Replacing old fire alarm detectors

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I want to replace both a heat detector and smoke detector in my flat. The detectors are linkd to a central system for the building and all flats. I've managed to disable this for the change and having boughtnew ones from Screwfix, took the covers off the old ones to find the attached. The Screwfix ones come with no instructions, so I'm guessing that all detectors have a standard 4 connection wire fit. If so, how do I know what wires to connect to what with teh new unit?
 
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You mean you have disabled part of a panel alarm system which protects the whole building?????? :eek: :eek: :eek: :eek: :eek:

You should not be doing this...

and anyway, you would need to get the same make sensors as the panel and be able to test the system and provide a fire alarm certificate for the alterations that you have made.
 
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:eek: :eek: :eek: :eek: :eek: :eek:

Only qualified people may alter this system. It protects the whole building and therefore everyone in it. PLEASE dont do anything else until you seek the help of the maintenance company for the building or an electrician who knows fire alarms.
 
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I meant I disabled the detector region for my flat. I met tehguy who services it each year and he knew less abot it than I did and he was fine with me replacing the sensors. He said they're all standard for heat and smok and it was him who showed me how to disable my flat sensors in order to change them without setting the building alarm off.

Only prob is that the new ones don't have instrucitons. They've got 4 connections and two are spanned by a diode so I can work out what wres to coenct theseto from the existing ones, it's just the other 2 I'd like to work out insteadof jus doing it by trial and error
 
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Theres no instructions as they are meant to be fitted by competent persons.

There are many variations and you jeapordise blowing the circuit board.
Not all units are compatible and some are different voltages.
As well as different types of smoke and different temperature heat.

You should get the part no off the units and order the same ones, then get this bloke to fit and test them on the existing bases.


The bloke should have known better, disabling part of a system could render him liable if an incident occured.

The panel will also show a problem whilst it is disabled.

The diode is there so the panel can detect the head is missing but still allow sensors and mainly call points further on to work unhindered.
This is sometimes in the + line but may be in the - line.
Therefore the in and out supply has to be correct.
The other two terminals are sometimes a solid link on the base, but not always so.

How did you propose to test them after anyway.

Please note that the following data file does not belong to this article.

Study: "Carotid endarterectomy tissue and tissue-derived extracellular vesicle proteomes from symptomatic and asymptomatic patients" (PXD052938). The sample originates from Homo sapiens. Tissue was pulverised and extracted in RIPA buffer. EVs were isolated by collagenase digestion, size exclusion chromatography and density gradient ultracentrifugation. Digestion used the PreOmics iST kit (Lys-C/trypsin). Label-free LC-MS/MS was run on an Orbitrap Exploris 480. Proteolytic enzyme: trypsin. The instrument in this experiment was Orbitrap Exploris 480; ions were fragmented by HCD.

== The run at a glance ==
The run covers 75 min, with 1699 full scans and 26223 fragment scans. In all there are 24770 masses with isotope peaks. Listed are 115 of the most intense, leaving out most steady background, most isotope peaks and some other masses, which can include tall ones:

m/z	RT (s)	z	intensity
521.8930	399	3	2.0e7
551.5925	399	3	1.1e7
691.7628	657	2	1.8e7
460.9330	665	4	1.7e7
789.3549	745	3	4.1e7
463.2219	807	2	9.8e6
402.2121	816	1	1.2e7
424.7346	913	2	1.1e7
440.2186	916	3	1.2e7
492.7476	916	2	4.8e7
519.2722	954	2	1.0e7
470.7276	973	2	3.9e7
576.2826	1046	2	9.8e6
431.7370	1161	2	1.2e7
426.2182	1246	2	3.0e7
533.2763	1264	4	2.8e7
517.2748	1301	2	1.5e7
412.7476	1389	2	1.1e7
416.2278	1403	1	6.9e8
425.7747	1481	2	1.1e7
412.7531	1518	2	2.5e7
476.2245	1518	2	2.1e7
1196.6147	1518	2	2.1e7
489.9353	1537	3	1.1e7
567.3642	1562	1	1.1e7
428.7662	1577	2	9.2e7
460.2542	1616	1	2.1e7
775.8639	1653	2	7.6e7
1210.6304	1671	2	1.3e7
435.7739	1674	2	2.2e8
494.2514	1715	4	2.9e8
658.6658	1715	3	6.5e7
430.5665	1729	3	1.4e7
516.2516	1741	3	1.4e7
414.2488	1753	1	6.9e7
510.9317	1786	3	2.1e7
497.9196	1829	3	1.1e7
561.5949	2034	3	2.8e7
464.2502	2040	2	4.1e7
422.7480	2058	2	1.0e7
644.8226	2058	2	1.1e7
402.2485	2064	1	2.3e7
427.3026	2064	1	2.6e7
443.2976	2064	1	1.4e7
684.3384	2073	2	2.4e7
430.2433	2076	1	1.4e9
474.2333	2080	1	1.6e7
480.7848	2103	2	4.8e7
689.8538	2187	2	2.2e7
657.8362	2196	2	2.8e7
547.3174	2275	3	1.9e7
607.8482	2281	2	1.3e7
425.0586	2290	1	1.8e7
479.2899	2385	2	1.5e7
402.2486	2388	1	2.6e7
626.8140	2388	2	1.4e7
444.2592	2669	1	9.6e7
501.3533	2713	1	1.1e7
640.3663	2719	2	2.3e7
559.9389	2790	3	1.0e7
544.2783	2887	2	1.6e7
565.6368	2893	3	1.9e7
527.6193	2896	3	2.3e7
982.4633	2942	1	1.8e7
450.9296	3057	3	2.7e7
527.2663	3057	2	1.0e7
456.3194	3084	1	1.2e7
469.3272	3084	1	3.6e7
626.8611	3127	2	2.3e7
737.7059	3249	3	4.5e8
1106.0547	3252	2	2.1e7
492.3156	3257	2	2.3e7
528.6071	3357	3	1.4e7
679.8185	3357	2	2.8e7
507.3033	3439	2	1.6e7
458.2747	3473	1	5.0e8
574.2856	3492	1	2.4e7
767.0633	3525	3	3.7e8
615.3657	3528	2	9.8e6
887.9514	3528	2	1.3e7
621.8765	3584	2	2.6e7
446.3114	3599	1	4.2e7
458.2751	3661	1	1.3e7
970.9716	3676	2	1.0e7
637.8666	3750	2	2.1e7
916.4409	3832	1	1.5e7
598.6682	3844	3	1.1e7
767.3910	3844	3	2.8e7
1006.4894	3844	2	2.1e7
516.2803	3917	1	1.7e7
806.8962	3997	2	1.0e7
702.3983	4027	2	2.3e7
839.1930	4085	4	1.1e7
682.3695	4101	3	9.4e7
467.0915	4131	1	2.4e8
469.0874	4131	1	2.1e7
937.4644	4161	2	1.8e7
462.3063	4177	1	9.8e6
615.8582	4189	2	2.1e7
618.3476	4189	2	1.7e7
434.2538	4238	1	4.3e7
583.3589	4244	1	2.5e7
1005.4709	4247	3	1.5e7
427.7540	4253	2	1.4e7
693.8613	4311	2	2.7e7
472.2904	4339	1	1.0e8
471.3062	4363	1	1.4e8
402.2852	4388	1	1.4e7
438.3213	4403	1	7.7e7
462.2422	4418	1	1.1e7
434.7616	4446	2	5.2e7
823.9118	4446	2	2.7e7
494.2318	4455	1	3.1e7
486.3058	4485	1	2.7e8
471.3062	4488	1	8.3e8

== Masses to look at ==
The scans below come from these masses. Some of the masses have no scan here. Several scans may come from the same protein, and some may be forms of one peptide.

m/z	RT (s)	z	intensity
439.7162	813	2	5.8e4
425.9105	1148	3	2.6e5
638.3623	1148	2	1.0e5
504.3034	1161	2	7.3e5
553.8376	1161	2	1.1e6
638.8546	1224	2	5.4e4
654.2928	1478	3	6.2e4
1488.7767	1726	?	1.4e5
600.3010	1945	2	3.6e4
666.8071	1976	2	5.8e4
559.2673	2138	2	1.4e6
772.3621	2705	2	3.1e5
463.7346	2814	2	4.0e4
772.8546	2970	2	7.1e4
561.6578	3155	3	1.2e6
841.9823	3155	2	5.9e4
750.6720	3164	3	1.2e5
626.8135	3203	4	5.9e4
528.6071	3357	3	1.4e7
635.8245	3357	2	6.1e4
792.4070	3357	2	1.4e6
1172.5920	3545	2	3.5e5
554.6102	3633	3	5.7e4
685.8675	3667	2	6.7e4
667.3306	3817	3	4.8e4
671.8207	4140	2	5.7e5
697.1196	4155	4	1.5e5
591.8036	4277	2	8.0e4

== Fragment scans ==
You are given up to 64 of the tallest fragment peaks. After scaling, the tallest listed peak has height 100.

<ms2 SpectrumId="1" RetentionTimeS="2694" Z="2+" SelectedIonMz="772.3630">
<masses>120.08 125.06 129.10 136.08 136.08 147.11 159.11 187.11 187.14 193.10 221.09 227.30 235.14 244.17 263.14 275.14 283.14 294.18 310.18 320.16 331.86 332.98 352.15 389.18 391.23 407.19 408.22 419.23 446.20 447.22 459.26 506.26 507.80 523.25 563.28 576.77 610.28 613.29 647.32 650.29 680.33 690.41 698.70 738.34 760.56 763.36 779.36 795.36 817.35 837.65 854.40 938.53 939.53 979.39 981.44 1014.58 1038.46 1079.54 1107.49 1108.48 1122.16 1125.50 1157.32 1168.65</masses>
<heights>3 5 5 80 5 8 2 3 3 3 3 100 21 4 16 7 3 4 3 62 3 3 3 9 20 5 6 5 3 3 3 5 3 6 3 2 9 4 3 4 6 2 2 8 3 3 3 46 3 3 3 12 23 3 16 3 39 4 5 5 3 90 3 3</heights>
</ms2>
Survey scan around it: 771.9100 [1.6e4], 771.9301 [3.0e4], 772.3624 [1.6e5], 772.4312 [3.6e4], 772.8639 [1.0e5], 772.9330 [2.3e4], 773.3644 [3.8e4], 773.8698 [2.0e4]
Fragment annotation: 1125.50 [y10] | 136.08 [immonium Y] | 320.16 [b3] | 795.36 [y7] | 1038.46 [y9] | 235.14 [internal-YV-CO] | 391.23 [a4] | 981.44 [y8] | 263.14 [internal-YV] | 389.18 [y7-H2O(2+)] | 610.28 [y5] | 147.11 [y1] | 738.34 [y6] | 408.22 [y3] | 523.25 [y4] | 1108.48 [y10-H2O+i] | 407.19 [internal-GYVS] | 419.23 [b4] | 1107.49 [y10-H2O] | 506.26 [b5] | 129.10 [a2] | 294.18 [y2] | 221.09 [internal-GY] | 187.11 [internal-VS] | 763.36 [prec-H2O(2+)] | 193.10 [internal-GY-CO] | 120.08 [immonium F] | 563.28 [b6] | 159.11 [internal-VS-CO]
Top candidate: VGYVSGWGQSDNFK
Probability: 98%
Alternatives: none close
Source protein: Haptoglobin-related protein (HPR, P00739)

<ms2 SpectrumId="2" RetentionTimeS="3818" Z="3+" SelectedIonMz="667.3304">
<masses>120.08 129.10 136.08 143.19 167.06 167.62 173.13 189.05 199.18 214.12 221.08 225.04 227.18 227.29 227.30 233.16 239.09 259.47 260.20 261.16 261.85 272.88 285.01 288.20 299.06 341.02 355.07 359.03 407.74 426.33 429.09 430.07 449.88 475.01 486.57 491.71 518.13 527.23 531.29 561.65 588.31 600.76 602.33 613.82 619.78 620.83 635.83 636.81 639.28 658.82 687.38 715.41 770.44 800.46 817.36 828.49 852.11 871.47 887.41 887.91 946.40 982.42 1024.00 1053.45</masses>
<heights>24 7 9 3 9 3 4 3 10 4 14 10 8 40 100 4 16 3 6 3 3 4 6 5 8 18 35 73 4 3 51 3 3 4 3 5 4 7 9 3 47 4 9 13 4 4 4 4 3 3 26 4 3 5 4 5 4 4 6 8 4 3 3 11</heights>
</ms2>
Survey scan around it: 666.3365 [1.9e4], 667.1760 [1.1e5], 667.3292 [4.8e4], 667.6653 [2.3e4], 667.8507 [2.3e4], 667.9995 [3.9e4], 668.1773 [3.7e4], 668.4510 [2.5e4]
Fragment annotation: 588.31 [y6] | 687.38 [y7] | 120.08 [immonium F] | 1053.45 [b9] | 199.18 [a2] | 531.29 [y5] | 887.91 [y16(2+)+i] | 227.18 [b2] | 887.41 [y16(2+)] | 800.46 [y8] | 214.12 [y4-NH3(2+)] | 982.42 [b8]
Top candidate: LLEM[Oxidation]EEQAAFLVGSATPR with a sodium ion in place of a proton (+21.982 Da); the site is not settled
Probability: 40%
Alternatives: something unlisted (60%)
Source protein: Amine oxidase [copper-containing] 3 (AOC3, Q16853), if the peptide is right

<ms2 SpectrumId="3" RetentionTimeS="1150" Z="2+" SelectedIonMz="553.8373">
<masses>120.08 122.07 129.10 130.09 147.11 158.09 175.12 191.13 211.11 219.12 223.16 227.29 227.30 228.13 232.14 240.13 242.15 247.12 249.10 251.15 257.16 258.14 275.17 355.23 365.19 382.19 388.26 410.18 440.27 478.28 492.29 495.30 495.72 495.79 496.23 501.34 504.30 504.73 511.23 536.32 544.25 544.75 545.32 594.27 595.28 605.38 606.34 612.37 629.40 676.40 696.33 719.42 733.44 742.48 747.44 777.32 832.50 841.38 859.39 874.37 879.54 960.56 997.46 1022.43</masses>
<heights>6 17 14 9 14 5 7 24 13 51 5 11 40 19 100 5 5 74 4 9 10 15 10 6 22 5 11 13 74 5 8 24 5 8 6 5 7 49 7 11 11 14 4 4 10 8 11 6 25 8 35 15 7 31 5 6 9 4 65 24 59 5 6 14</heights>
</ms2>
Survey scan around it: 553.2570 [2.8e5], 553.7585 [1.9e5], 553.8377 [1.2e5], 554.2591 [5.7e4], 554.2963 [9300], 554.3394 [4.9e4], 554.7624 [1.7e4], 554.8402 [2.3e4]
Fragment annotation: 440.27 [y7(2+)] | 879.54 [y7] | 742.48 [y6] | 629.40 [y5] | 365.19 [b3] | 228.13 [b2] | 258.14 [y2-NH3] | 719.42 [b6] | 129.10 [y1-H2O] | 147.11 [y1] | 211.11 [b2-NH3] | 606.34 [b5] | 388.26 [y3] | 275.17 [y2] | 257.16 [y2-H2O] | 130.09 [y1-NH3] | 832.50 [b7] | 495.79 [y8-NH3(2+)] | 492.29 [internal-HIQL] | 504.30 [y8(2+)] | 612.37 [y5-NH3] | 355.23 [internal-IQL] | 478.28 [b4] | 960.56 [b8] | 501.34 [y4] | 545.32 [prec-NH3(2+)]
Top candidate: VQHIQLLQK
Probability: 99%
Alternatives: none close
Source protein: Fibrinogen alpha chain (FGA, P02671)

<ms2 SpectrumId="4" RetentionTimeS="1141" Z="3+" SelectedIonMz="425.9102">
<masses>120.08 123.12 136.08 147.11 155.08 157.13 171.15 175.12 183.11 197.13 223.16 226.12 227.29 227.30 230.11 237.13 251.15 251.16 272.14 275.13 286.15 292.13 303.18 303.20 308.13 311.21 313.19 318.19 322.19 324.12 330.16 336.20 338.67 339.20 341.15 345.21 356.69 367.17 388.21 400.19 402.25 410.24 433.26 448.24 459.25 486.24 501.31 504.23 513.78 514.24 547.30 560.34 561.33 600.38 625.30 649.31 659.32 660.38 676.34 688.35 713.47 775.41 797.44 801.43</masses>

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I meant I disabled the detector region for my flat. I met tehguy who services it each year and he knew less abot it than I did and he was fine with me replacing the sensors. He said they're all standard for heat and smok and it was him who showed me how to disable my flat sensors in order to change them without setting the building alarm off
This is all very bad news.
The person servicing the system has given you completely wrong advice regarding detectors being 'all the same'. They are not.
They should not have left the system in an incomplete state, as the whole point of it being serviced/checked is to ensure the whole system operates correctly.
Fire panels in shared buildings should NOT be set up so that users can disable zones or any other features. The danger is that someone disables a section of the system for some reason, later there is a fire, and then the system won't work. People could die.

I suggest you return your new sensors for a refund, and contact the management of the building so they can arrange for a decent and competent alarm company to repair any damage, replace your sensors and make sure the system is actually working as intended.
 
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Yikes... Glad I learnt how to add a socket spur and add recessed lighting to my bathroom and not ask here or else I might have got as many lectures on electrical work ;)

FOund this really useful:
http://www.screwfix.com/prods/55127/Security/Alarm...

In the end, the 2 black wires went together and just had to work out which of th red was the positive and which was the negative. All fixed now and they work well... it's actually dead simple and the new ones look nice and shiney and no doubt far safer than the ageing ones that were there

Thanks,
S
 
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Yikes... Glad I learnt how to add a socket spur and add recessed lighting to my bathroom .........had to work out which of th red was the positive and which was the negative.

Positive? negative? I don't think so....

In my house we have live and neutral
 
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I sincerely hope this is a wind up.

Because if it is a true story and there is a fire in the building then sarahw could find herself liable to paying damages or facing court actions.

If there was a loss of life due to a mal-function of the fire alarm the court action faced by sarahw could be a charge of manslaughter.

Even if there was was a fire with no serious loss of property and no injury a post event examination of the fire alarm system will be made and the un-authorised alterations made by sarahw will be found. These altereations could still be the basis of a court action. This could be from the building's owner, the building's insurer or other residents in the building or their insurers.
 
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